2. Can I ask where you get the idea that the only permissible sexual act in marriage is intercourse?

    3. nicholasandjessica,
      Great quesiton. Anything else is contrary to nature and a misuse of our sexuality. Sex is the expression and consummation of marriage, which is the one flesh union. Only intercourse is the uniting of the man and the woman according to their gender.

    4. You didn't really answer my question...
      what source, or by what authority do you believe anything else is contrary to nature/misuse? does the pope say something about it? a scripture passage(s)? a biblical commentary you've read?

    5. First off, we can know things about the world without being told them by someone else. Remember, it says in Romans 2.14-15 that those without Scripture can know morality. And in Romans 1, St Paul argues that homosexual acts are wrong because they are contrary to nature. He knows his readers can see that that is the case. The purpose of our sexuality is evident to reason merely by looking at our sexual organs and how they work.

      In any case, as I said in my previous comment, marriage is the one flesh union (according to Scripture). If sex isn't the man and the woman giving of themselves in total to each other, and thus expressing and consummating that marital unity, then I don't know what connection sex has to marriage. And if a man and woman can use their sexuality in ways that deny sexual difference (oral sex, masturbation, etc), then it's not clear why homosexual acts are wrong or what St Paul meant when he said that.

    6. nicholasandjessica, I'd like to ask you a question: What is the purpose and meaning of sex? What is it's connection to marriage? And why are homosexual acts wrong, and what does Paul mean by "contrary to nature"? God bless

    7. Some Early Church Fathers and writers
      "Moreover, he [Moses] has rightly detested the weasel [Lev. 11:29]. For he means, ‘Thou shall not be like to those whom we hear of as committing wickedness with the mouth with the body through uncleanness [orally consummated sex]; nor shall thou be joined to those impure women who commit iniquity with the mouth with the body through uncleanness’" (Letter of Barnabas 10:8 [A.D. 74]).

      "Who is he who cannot warn that no woman may take a potion so that she is unable to conceive or condemns in herself the nature which God willed to be fecund? As often as she could have conceived or given birth, of that many homicides she will be held guilty, and, unless she undergoes suitable penance, she will be damned by eternal death in hell. If a woman does not wish to have children, let her enter into a religious agreement with her husband; for chastity is the sole sterility of a Christian woman" (Caius 1:12 [A.D. 522]).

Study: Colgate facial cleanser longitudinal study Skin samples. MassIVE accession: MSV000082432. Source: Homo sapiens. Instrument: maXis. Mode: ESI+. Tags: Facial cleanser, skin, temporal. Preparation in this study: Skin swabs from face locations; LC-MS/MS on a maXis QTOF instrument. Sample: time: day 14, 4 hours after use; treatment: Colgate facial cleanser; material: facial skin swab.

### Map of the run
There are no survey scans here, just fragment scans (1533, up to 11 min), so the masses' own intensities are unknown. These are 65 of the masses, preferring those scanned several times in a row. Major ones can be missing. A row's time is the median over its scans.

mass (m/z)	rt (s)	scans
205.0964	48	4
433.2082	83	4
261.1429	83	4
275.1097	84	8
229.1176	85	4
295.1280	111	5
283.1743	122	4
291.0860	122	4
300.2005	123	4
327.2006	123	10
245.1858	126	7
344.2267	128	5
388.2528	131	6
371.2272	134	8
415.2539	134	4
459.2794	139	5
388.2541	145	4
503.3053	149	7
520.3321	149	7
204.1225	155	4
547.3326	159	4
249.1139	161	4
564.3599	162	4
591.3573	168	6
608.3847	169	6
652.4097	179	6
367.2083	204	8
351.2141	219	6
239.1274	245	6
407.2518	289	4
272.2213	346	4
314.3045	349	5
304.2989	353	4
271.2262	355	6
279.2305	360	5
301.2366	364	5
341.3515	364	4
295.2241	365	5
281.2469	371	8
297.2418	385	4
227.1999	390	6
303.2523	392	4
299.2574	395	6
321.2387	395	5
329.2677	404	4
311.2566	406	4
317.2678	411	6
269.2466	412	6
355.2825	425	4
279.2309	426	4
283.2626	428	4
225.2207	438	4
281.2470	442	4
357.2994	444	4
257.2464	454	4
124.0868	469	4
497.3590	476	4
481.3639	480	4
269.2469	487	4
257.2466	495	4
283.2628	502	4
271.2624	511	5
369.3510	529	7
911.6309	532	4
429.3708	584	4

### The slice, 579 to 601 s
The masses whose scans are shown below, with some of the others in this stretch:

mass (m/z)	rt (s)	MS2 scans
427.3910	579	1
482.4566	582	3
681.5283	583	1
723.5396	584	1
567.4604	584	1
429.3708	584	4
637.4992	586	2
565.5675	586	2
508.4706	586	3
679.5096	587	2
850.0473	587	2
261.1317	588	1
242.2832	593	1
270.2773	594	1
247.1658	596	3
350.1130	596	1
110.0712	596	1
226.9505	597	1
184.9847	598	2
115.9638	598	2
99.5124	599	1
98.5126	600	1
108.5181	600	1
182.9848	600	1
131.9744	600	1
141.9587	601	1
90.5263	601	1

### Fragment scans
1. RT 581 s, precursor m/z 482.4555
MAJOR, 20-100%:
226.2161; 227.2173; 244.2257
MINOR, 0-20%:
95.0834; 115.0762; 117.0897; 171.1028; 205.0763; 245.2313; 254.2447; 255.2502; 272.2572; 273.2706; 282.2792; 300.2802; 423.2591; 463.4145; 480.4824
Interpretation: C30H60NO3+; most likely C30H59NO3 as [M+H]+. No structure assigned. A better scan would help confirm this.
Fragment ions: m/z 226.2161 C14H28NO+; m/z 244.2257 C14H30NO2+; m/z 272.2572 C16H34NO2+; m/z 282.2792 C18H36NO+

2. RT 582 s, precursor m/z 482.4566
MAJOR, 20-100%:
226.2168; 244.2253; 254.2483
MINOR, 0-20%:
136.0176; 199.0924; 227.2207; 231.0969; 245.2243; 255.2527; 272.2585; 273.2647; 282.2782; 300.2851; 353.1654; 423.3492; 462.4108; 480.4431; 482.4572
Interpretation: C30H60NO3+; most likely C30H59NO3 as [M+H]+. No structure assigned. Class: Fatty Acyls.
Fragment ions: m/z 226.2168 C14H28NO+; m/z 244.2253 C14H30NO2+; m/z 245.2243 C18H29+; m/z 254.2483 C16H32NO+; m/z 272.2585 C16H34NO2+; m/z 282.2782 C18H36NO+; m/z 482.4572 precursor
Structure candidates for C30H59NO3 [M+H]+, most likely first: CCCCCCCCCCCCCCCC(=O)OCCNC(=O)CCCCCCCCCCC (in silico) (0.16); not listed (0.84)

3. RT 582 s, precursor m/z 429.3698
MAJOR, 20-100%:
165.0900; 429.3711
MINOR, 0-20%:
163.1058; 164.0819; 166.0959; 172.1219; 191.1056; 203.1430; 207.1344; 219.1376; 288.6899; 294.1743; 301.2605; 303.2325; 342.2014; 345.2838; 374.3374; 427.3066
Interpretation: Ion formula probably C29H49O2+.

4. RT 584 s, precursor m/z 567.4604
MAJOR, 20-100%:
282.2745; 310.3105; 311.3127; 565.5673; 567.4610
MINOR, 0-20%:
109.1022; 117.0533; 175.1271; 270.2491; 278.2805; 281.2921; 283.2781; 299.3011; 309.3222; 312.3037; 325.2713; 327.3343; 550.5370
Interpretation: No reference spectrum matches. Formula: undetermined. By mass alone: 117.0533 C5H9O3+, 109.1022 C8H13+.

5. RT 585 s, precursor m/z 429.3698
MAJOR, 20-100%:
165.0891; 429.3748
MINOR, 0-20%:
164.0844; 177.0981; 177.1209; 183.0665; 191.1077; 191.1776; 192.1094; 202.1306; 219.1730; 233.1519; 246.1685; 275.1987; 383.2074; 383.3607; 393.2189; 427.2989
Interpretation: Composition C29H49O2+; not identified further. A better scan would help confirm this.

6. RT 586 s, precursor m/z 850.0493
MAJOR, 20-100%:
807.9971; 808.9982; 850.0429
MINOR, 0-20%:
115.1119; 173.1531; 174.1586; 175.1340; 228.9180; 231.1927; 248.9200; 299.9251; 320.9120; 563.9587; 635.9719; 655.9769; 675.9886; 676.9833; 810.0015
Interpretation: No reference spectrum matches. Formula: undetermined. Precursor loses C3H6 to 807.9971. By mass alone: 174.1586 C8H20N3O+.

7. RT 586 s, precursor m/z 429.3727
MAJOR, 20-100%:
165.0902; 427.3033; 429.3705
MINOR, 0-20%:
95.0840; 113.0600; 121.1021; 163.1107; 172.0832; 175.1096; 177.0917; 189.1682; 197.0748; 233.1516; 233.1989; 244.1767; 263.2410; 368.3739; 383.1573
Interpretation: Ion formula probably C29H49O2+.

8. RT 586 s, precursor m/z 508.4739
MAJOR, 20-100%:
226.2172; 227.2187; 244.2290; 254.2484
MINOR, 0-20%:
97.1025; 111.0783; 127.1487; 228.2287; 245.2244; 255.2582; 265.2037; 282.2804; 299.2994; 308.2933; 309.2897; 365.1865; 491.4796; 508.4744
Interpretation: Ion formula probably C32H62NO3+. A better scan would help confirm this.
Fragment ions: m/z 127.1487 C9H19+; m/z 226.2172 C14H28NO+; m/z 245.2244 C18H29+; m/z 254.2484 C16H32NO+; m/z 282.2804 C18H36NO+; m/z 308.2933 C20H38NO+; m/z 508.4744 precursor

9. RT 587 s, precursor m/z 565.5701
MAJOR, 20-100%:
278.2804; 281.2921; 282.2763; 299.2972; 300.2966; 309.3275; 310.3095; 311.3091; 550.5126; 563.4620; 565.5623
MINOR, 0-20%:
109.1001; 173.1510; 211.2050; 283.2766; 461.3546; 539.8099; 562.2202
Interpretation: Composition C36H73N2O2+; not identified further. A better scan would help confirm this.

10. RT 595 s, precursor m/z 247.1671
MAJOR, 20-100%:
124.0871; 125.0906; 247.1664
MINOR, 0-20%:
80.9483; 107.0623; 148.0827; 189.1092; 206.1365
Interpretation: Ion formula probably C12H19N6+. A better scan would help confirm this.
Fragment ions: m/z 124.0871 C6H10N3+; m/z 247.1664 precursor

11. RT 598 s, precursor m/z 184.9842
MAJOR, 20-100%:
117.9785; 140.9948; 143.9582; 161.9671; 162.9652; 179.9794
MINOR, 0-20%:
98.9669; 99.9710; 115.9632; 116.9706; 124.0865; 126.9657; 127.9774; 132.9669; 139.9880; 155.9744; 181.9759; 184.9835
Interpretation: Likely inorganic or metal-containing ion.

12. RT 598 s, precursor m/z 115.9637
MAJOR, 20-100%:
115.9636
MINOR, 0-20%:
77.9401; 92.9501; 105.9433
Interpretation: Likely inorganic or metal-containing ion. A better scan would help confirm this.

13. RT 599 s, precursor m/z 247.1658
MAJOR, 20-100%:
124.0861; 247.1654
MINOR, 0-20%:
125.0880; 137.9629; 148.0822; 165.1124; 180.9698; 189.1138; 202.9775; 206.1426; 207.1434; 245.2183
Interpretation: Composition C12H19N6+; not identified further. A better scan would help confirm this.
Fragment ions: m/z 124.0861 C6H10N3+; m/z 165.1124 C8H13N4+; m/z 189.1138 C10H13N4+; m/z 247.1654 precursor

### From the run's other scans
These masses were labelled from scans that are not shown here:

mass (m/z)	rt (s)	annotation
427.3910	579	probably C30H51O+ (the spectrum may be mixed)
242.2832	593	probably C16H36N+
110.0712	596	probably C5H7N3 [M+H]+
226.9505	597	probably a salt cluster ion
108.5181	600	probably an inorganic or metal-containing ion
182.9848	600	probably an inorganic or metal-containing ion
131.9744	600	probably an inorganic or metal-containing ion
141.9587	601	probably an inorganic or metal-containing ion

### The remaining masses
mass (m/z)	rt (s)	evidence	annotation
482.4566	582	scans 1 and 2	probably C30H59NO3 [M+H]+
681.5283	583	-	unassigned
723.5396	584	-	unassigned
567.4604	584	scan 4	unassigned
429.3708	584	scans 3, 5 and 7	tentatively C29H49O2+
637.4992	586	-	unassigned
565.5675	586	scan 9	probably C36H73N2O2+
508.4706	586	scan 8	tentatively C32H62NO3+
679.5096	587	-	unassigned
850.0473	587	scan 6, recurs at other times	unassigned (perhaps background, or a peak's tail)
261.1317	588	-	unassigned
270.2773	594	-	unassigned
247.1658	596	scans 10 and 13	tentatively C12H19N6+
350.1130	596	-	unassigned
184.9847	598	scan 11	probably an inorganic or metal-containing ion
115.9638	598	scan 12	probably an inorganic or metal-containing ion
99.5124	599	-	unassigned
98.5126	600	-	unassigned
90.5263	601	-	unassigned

"God gave us eyes not to see and desire pleasure, but to see acts to be performed for the needs of life; so too, the genital [’generating’] part of the body, as the name itself teaches, has been received by us for no other purpose than the generation of offspring" (Lactantius, [290-350] ibid., 6:23:18).
      "For necessary sexual intercourse for begetting [children] is alone worthy of marriage. But that which goes beyond this necessity no longer follows reason but lust. And yet it pertains to the character of marriage . . . to yield it to the partner lest by fornication the other sin damnably [through adultery]. . . . [T]hey [must] not turn away from them the mercy of God . . . by changing the natural use into that which is against nature, which is more damnable when it is done in the case of husband or wife. For, whereas that natural use, when it pass beyond the compact of marriage, that is, beyond the necessity of begetting [children], is pardonable in the case of a wife, damnable in the case of a harlot; that which is against nature is execrable when done in the case of a harlot, but more execrable in the case of a wife. Of so great power is the ordinance of the Creator, and the order of creation, that . . . when the man shall wish to use a body part of the wife not allowed for this purpose [orally or anally consummated sex], the wife is more shameful, if she suffer it to take place in her own case, than if in the case of another woman" (The Good of Marriage 11–12 [A.D. 401]). Augustine of Hippo, St
      "To have coitus other than to procreate children is to do injury to nature" Clement of Alexandria [150-215 AD] ibid., 2:10:95:3).

      Thank you for your blog Brantly

    8. Anon, Thanks for the quotes, very interesting. And thanks for the encouragement on the blog.